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Wheat Leaf Rust in North Dakota During 19791981. G. D. Statler, Professor, Agricultural Research Service, U.S. Department of Agriculture, North Dakota State University, Fargo 58105. J. D. Miller, Research Plant Pathologist, Agricultural Research Service, U.S. Department of Agriculture, and S. Leben, Technician, Department of Plant Pathology, North Dakota State University, Fargo 58105. Plant Dis. 66:1174-1176. Accepted for publication 25 April 1982. This article is in the public domain and not copyrightable. It may be freely reprinted with customary crediting of the source. The American Phytopathological Society, 1982. DOI: 10.1094/PD-66-1174.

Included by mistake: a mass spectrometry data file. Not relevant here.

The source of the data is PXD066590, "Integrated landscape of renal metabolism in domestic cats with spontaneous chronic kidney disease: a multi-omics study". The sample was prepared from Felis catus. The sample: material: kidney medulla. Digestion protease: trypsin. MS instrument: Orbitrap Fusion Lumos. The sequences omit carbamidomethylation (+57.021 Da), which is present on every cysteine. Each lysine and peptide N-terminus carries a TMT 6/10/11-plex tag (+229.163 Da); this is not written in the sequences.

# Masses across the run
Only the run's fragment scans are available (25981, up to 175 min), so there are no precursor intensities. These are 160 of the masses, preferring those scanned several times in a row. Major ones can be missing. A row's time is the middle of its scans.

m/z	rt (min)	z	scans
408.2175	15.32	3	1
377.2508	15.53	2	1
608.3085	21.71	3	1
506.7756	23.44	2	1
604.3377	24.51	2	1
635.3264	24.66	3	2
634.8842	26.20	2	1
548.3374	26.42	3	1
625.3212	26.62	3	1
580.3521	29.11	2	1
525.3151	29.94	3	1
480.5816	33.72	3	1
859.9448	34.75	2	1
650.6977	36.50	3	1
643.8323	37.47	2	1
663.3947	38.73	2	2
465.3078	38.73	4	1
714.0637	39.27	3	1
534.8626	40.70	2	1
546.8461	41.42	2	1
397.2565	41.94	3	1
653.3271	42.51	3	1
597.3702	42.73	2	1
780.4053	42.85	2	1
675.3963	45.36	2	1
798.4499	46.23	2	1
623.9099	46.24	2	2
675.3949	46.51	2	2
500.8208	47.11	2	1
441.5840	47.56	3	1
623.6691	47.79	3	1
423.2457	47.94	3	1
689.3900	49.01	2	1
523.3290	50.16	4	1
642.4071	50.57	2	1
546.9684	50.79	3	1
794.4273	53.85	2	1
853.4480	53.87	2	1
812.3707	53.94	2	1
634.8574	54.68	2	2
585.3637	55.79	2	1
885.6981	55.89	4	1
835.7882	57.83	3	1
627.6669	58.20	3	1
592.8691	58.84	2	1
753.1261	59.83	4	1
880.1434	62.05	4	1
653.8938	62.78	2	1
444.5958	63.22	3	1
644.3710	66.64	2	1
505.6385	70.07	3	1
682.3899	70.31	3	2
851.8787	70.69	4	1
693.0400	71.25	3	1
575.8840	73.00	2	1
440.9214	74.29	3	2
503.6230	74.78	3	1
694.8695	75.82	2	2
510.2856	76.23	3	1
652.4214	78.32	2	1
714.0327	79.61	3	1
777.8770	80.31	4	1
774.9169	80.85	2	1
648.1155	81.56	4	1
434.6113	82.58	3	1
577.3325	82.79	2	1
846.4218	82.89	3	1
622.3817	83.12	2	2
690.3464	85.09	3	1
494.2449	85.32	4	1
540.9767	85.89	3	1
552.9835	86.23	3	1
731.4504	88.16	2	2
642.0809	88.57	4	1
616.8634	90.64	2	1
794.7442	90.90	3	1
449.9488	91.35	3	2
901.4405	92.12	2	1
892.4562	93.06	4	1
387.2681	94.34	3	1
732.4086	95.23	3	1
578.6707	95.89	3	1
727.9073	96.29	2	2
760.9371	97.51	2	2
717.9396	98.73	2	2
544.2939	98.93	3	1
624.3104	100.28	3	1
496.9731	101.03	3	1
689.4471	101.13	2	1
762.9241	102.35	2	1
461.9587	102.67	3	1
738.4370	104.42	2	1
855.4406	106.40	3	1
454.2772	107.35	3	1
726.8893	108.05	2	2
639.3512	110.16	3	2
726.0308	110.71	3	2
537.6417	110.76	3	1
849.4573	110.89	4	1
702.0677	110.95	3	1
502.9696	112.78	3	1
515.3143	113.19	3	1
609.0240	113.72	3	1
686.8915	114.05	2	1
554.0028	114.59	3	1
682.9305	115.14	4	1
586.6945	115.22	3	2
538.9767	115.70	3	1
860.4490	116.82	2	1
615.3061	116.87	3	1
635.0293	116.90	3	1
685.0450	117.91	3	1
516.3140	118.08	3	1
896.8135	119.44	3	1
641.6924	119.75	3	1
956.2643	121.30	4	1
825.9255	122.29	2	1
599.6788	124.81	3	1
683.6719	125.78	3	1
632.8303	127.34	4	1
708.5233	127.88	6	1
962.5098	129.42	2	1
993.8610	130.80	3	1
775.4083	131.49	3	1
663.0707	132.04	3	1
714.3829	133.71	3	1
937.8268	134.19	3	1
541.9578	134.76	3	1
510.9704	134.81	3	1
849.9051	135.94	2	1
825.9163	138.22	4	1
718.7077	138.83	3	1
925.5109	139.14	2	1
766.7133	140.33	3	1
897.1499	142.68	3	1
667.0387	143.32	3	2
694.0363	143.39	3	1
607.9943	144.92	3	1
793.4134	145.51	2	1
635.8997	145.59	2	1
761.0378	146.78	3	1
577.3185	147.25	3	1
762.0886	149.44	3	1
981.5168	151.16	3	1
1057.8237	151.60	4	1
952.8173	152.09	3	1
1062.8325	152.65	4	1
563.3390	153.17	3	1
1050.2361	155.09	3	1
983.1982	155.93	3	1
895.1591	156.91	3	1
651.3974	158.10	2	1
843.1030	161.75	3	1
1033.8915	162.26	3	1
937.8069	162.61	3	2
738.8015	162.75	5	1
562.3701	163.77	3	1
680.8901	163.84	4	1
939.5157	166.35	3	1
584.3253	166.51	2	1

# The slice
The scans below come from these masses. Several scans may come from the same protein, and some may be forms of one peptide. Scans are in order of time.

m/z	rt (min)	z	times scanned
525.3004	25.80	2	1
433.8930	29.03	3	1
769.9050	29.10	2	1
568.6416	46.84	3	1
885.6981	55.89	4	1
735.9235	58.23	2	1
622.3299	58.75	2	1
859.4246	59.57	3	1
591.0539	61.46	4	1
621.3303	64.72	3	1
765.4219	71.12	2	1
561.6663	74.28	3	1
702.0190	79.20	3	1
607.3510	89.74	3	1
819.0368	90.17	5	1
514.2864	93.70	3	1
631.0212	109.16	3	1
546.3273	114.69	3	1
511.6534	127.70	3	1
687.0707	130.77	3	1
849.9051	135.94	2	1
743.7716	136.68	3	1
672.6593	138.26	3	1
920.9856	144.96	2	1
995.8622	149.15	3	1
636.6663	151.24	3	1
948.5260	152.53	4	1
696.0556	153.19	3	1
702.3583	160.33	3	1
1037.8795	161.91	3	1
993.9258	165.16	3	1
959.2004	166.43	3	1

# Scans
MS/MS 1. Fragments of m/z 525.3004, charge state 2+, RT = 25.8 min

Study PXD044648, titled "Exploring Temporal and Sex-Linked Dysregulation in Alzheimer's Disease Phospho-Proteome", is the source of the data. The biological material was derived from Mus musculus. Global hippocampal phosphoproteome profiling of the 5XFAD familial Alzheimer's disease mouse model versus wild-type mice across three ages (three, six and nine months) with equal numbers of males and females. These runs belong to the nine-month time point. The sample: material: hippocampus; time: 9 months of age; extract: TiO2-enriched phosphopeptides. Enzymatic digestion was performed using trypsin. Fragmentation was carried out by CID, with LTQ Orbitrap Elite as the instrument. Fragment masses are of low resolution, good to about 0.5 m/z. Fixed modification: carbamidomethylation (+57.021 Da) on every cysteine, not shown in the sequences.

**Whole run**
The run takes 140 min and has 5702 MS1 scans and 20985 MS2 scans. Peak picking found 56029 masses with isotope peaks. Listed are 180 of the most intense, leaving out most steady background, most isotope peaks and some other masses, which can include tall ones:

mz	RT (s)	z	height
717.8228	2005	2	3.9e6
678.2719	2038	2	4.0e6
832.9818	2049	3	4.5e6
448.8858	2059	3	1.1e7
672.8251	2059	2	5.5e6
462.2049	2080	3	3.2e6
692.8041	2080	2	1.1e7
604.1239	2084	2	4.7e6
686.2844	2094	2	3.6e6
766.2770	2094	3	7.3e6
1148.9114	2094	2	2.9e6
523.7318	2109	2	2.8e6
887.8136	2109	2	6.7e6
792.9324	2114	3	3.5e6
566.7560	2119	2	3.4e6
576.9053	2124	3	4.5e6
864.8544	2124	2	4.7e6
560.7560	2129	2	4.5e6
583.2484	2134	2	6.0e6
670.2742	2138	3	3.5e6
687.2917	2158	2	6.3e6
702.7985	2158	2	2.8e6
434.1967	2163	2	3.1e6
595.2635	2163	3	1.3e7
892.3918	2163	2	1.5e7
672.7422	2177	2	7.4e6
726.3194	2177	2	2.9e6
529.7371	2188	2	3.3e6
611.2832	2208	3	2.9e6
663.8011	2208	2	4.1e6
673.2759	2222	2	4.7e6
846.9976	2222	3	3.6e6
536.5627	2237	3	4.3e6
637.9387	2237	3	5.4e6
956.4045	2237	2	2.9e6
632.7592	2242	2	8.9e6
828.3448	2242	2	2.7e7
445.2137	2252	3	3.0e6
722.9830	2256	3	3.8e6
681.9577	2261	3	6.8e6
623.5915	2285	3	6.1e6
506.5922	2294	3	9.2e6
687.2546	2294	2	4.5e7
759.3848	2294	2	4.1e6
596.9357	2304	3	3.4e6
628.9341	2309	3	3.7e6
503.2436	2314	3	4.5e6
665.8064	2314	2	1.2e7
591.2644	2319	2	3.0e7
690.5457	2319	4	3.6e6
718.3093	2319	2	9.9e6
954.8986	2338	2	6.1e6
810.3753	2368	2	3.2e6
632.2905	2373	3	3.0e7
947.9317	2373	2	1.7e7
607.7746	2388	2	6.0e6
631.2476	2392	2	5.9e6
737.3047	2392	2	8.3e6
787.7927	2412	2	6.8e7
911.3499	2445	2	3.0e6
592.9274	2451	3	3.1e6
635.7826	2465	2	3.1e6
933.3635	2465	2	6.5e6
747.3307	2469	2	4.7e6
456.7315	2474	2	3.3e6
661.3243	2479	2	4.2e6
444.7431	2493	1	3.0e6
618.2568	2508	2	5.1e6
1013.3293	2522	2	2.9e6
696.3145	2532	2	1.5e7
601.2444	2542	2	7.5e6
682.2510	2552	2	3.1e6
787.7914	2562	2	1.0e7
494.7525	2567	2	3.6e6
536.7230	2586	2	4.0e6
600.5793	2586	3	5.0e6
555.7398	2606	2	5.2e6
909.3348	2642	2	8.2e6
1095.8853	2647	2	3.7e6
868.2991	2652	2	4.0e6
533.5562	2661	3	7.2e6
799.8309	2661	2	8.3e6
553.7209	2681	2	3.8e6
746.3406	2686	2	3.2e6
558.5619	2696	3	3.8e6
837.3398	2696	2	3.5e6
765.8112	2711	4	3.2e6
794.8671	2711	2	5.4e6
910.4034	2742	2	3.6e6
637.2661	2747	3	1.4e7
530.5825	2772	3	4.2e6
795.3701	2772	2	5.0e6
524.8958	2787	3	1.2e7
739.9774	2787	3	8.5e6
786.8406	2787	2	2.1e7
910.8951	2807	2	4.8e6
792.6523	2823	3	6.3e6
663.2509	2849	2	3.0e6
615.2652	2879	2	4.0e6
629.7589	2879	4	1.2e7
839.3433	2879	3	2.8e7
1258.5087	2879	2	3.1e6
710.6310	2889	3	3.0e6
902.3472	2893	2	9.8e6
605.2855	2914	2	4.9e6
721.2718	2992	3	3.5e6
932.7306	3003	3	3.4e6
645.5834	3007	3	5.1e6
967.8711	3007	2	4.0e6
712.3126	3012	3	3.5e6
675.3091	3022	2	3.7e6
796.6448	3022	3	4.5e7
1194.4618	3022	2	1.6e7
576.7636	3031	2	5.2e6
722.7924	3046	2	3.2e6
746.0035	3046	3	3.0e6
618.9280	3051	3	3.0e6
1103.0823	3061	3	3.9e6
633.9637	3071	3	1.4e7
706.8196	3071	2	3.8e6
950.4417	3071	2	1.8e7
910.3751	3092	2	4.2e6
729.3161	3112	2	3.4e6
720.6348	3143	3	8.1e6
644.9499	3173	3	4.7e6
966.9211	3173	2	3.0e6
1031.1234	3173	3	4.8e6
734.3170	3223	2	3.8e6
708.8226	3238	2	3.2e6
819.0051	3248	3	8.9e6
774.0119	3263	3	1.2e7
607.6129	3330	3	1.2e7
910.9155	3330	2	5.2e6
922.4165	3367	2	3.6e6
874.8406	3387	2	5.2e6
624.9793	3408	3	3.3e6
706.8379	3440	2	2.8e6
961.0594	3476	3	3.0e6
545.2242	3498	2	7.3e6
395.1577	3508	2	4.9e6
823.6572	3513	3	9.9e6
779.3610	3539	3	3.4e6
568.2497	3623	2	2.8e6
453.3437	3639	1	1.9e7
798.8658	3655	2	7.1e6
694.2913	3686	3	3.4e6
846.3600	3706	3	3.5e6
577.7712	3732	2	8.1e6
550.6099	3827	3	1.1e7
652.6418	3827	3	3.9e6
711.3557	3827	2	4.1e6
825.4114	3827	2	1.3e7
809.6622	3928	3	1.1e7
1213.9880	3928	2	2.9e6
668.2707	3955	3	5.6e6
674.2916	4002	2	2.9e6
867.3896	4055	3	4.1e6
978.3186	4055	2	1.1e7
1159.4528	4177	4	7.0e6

Rust nurseries were established at five North Dakota locations to evaluate resistance of wheat (Triticum aestivum) cultivars to naturally occurring Puccinia recondita f. sp. tritici populations. Reactions of commonly grown spring wheats to leaf rust range from resistant to susceptible, with the best protection against the present P. recondita f. sp. tritici population provided by Olaf, Butte, Coteau, Wared, Len, Era, Kitt, and Alex. Most spring wheat cultivars grown in North Dakota have susceptible reactions with low severities. Increased severities could result in yield losses. Most durum cultivars have low coefficient of infection values and are probably not damaged by leaf rust. Most winter wheat cultivars grown in North Dakota are susceptible to P. recondita f. sp. tritici. Virulence of the natural population was evaluated on near-isogenic lines and supplemental differentials. Annual changes in virulence were demonstrated. Lines with leaf rust resistant genes Lr9, Lr16, Lr19, Lr24, and Lr25 showed resistance as seedlings to the greatest percentage of field collections of P. recondita f. sp. tritici.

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